Steel magnate Lakshmi Mittal's younger brother Pramod Mittal detained in Bosnia on suspicion of organised crime, abuse of office
Pramod Mittal heads the supervisory board at metallurgical coke producer Global Ispat Koksna Industrija Lukavac (GIKIL), which has been among Bosnia’s biggest exporters,
Pramod Mittal heads the supervisory board at metallurgical coke producer Global Ispat Koksna Industrija Lukavac (GIKIL)
GIKIL has been among Bosnia’s biggest exporters
The Mittal brothers had split the business in 1994 with elder brother going on to head the world's largest steel manufacturing company ArcelorMittal
Indian businessman Pramod Kumar Mittal, 57, has been detained by police at a company in northern Bosnia on suspicion of organised crime and abuse of office, a prosecutor said on Tuesday.
Mittal, the younger brother of steel magnate Lakshmi Mittal, heads the supervisory board at metallurgical coke producer Global Ispat Koksna Industrija Lukavac (GIKIL), which has been among Bosnia’s biggest exporters, according to a Reuters report.
Indian businessman Pramod Mittal has been detained by police at a company in northern Bosnia on suspicion of organised crime and abuse of office, a prosecutor said on Tuesday https://t.co/G6vamNhX5D
— Reuters India (@ReutersIndia) July 24, 2019
The case is related to the running of a coking plant in the northeastern town of Lukavac, which Pramod Mittal has co-managed since 2003, an AFP report said. It has a 1,000 employees, an AFP report said.
Prosecutor Cazim Serhatlic, from the Tuzla cantonal prosecution department, said on state television that Mittal, GIKIL’s General Manager Paramesh Bhattacharyy and Razib Dash, a supervisory board member, had been detained.
“They are arrested on suspicion that they have committed a criminal act of organised crime and abuse of office and authority since 2003,” Serhatlic said.
GIKIL was founded in 2003 and is co-managed by Pramod Mittal's Global Steel Holdings and a local public company (KHK).The coking plant in Lukavac employs a thousand people.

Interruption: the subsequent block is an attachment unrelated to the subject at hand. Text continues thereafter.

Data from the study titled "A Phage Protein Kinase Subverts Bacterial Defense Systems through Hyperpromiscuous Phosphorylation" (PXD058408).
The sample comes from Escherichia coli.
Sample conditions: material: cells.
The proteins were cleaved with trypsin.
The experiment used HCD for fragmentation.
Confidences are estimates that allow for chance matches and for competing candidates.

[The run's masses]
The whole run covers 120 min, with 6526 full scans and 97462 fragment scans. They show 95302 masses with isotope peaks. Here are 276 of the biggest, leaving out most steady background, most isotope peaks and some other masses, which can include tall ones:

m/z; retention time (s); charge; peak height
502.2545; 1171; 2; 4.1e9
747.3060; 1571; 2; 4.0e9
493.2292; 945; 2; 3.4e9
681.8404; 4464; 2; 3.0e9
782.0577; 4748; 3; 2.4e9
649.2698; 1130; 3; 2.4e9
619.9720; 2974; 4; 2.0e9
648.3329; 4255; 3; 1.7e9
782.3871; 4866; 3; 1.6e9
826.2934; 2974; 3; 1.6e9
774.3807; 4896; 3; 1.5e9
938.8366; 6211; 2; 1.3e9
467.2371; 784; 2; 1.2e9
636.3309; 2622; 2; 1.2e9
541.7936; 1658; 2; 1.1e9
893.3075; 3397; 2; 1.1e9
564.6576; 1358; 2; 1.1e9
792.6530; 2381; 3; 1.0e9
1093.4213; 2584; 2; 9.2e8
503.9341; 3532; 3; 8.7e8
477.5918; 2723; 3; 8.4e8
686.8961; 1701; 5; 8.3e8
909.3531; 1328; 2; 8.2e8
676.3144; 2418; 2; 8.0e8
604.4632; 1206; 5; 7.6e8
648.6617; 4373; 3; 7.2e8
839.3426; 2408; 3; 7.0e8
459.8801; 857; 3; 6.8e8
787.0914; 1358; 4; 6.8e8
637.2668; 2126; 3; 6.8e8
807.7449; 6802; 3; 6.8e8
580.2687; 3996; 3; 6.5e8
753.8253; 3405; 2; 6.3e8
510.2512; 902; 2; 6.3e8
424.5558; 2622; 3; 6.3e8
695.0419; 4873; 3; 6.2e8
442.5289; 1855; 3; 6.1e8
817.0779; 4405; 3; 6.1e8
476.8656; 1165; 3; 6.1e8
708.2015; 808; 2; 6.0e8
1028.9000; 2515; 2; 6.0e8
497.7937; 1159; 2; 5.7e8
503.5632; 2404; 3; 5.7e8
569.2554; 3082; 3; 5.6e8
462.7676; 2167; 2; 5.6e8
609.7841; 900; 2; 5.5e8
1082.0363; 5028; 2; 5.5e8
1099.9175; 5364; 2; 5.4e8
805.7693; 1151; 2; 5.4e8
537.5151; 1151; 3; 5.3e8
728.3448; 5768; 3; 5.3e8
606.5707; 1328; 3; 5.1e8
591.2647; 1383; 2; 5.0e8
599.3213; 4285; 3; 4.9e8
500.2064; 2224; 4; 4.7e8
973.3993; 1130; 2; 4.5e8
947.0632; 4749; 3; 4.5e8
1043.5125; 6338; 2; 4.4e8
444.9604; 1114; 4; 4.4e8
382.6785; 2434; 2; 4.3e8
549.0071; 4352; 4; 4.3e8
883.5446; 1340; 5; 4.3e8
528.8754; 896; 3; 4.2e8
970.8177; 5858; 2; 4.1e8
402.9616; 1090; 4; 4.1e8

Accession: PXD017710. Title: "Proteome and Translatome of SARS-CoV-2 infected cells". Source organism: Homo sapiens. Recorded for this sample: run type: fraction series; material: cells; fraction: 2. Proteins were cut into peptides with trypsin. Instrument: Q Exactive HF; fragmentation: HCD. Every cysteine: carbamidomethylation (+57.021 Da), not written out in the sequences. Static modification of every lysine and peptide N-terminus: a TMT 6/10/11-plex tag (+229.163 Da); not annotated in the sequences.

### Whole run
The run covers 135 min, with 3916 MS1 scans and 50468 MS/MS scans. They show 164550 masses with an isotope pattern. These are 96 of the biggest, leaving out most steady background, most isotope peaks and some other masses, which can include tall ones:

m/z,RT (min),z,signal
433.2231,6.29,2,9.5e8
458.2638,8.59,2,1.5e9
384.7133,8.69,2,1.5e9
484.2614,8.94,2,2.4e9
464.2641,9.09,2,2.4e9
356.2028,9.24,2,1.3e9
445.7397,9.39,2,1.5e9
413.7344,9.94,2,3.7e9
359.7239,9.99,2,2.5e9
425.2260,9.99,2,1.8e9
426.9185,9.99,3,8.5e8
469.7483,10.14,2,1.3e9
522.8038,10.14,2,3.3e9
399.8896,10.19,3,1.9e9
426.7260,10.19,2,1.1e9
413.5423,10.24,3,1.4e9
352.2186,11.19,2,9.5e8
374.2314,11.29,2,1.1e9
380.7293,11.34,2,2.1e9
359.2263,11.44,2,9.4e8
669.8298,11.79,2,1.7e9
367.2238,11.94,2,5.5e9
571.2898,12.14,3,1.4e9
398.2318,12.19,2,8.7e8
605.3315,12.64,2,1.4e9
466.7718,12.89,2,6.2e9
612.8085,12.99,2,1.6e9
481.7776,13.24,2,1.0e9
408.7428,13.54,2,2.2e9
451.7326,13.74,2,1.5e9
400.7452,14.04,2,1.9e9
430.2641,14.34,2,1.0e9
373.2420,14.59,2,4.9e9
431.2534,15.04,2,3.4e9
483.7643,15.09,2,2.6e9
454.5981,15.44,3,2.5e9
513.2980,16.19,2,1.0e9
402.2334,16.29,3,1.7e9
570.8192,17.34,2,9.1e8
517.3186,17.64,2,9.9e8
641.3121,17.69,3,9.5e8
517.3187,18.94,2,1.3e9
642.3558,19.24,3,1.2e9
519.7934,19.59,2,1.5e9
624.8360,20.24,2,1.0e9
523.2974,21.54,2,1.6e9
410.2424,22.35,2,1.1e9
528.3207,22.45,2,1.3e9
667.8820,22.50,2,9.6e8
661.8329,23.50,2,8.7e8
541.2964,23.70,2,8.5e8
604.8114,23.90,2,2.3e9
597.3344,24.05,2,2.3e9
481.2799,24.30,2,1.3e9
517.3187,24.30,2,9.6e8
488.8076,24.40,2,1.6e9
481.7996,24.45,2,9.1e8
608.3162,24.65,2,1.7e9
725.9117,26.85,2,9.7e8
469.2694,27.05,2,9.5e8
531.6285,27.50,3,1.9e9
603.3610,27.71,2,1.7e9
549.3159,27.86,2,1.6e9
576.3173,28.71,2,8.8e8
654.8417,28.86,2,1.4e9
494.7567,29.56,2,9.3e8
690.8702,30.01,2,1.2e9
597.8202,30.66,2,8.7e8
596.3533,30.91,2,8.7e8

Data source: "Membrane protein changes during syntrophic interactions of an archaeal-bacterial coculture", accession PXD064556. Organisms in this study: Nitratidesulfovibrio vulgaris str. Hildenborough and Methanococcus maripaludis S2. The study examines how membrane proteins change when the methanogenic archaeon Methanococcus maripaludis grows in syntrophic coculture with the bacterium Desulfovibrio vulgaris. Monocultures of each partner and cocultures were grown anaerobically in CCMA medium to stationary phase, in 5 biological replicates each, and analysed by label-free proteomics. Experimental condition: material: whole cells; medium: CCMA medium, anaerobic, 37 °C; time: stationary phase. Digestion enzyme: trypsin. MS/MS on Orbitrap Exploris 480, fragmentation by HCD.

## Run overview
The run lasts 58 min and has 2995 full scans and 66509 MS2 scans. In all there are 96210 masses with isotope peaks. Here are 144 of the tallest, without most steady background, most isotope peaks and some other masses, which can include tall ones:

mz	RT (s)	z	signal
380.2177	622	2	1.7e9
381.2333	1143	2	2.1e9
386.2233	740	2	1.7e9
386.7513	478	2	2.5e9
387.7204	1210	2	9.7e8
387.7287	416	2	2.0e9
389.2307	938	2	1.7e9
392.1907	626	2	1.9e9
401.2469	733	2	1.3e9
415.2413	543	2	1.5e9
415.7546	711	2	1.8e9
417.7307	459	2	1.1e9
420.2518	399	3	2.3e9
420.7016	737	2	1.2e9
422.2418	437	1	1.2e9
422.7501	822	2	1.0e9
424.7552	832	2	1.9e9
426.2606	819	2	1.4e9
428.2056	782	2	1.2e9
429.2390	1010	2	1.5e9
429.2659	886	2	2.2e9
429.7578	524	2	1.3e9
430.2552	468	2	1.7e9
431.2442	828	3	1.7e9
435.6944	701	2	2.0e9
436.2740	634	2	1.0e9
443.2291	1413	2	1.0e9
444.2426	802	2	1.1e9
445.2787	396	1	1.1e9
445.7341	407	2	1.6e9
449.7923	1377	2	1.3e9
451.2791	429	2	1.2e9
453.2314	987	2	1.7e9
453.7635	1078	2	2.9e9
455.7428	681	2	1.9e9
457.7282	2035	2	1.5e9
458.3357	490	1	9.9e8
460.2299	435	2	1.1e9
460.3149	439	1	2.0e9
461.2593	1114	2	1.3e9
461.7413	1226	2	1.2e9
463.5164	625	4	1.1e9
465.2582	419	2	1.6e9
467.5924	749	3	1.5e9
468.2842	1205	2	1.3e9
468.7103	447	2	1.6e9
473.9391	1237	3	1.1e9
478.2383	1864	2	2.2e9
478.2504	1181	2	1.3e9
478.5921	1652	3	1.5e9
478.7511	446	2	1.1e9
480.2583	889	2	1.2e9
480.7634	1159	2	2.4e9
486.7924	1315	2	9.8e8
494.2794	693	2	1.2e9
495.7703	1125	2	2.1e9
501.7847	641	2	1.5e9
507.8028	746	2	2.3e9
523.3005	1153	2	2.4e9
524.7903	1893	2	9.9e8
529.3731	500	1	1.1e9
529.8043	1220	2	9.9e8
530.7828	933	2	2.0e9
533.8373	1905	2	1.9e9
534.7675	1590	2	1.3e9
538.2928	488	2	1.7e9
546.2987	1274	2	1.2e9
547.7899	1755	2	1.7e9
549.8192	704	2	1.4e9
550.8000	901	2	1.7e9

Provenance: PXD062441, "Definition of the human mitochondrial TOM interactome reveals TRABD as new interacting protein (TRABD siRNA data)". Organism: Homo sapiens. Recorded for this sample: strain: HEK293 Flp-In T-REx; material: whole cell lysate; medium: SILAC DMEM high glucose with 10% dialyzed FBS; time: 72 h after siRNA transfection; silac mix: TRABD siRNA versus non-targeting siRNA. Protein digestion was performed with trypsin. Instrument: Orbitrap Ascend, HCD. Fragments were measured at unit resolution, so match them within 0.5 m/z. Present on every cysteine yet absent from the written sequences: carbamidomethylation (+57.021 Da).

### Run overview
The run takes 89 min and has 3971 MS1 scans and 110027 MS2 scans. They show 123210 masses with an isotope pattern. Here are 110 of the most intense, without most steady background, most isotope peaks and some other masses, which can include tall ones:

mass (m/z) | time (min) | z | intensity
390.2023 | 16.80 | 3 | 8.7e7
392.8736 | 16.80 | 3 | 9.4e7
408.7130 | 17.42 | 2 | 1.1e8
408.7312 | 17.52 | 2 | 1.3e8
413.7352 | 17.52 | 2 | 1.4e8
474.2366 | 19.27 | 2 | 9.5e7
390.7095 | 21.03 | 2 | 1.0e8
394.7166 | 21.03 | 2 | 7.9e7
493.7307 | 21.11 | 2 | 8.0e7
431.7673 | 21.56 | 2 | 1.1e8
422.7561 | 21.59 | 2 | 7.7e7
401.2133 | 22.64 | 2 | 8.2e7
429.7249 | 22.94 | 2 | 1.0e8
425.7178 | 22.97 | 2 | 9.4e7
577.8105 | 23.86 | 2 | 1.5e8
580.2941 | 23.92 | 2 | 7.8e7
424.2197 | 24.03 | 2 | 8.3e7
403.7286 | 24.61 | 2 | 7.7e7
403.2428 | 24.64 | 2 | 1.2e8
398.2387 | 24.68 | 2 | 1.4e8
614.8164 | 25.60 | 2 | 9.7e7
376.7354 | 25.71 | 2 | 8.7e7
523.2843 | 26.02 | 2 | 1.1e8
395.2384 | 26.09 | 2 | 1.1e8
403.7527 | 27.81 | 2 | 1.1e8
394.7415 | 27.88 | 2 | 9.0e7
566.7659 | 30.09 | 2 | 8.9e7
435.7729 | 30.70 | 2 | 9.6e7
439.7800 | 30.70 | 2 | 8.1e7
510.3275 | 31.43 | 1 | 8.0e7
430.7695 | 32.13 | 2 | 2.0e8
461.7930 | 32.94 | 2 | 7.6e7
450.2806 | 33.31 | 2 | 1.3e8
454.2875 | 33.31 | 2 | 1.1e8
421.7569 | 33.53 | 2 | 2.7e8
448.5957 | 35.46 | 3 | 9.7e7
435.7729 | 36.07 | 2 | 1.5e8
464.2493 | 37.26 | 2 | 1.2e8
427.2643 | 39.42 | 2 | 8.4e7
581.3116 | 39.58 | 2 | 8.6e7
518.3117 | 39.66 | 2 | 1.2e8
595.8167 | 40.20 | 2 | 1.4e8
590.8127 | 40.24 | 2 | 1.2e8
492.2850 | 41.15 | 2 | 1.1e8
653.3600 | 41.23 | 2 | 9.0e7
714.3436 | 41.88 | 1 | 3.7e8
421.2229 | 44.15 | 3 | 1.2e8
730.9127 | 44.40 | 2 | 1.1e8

Nobody from the company’s management could immediately be reached for comment outside of regular business hours.
They have so far been held at GIKIL’s premises in the northern town of Lukavac while police examine the premises and then will be taken to the Tuzla prosecutors department, Serhatlic said.
Serhatlic said that if found guilty the suspects could get jail sentences of up to 45 years.An arrest warrant has been issued for a fourth man "considered to be a member of this organised criminal group with Pramod Mittal on top".
The suspects will appear before a judge on Wednesday.According to the Zurnal.info website which covers organised crime, the suspects were believed to have embezzled "at least five million marks" (2.5 million euros, $2.8 million).
A duty officer at Tuzla Interior Ministry confirmed police had raided GIKIL but declined to provide further details.
Lakshmi Mital, the CEO of global steel giant ArcelorMittal, has bailed out his cash-strapped brother Pramod in India clear dues he owed to State Trading Corporation, helping avoid legal troubles.
Pramod Mittal, owner of Global Steel Holdings, thanked his elder brother's generosity in helping him clear a significant portion of Rs 2,210 crore dues.
"I am very grateful to my brother Lakshmi Mittal for helping settle the liabilities to State Trading Corporation of India. This generosity ensured compliance with the order from the Supreme Court," he told PTI.
The Mittal brothers had split the business in 1994 with elder brother going on to head the world's largest steel manufacturing company ArcelorMittal. Pramod Mittal's firms Global Steel Holdings Ltd (GSHI) and Global Steel Philippines Inc had defaulted on payments to STC, following which the state-owned company filed various cases against them.
The two firms in a statement said they have settled Rs 2,210 crore dues to STC.
(With inputs from agencies)
The company has plans to spent around $4-4.5 billion in the current year as capex.
Analysts have pointed out that the threat to Mittal is a throw back to the 1960s, when the then French government unleashed a wave of nationalisation of private companies.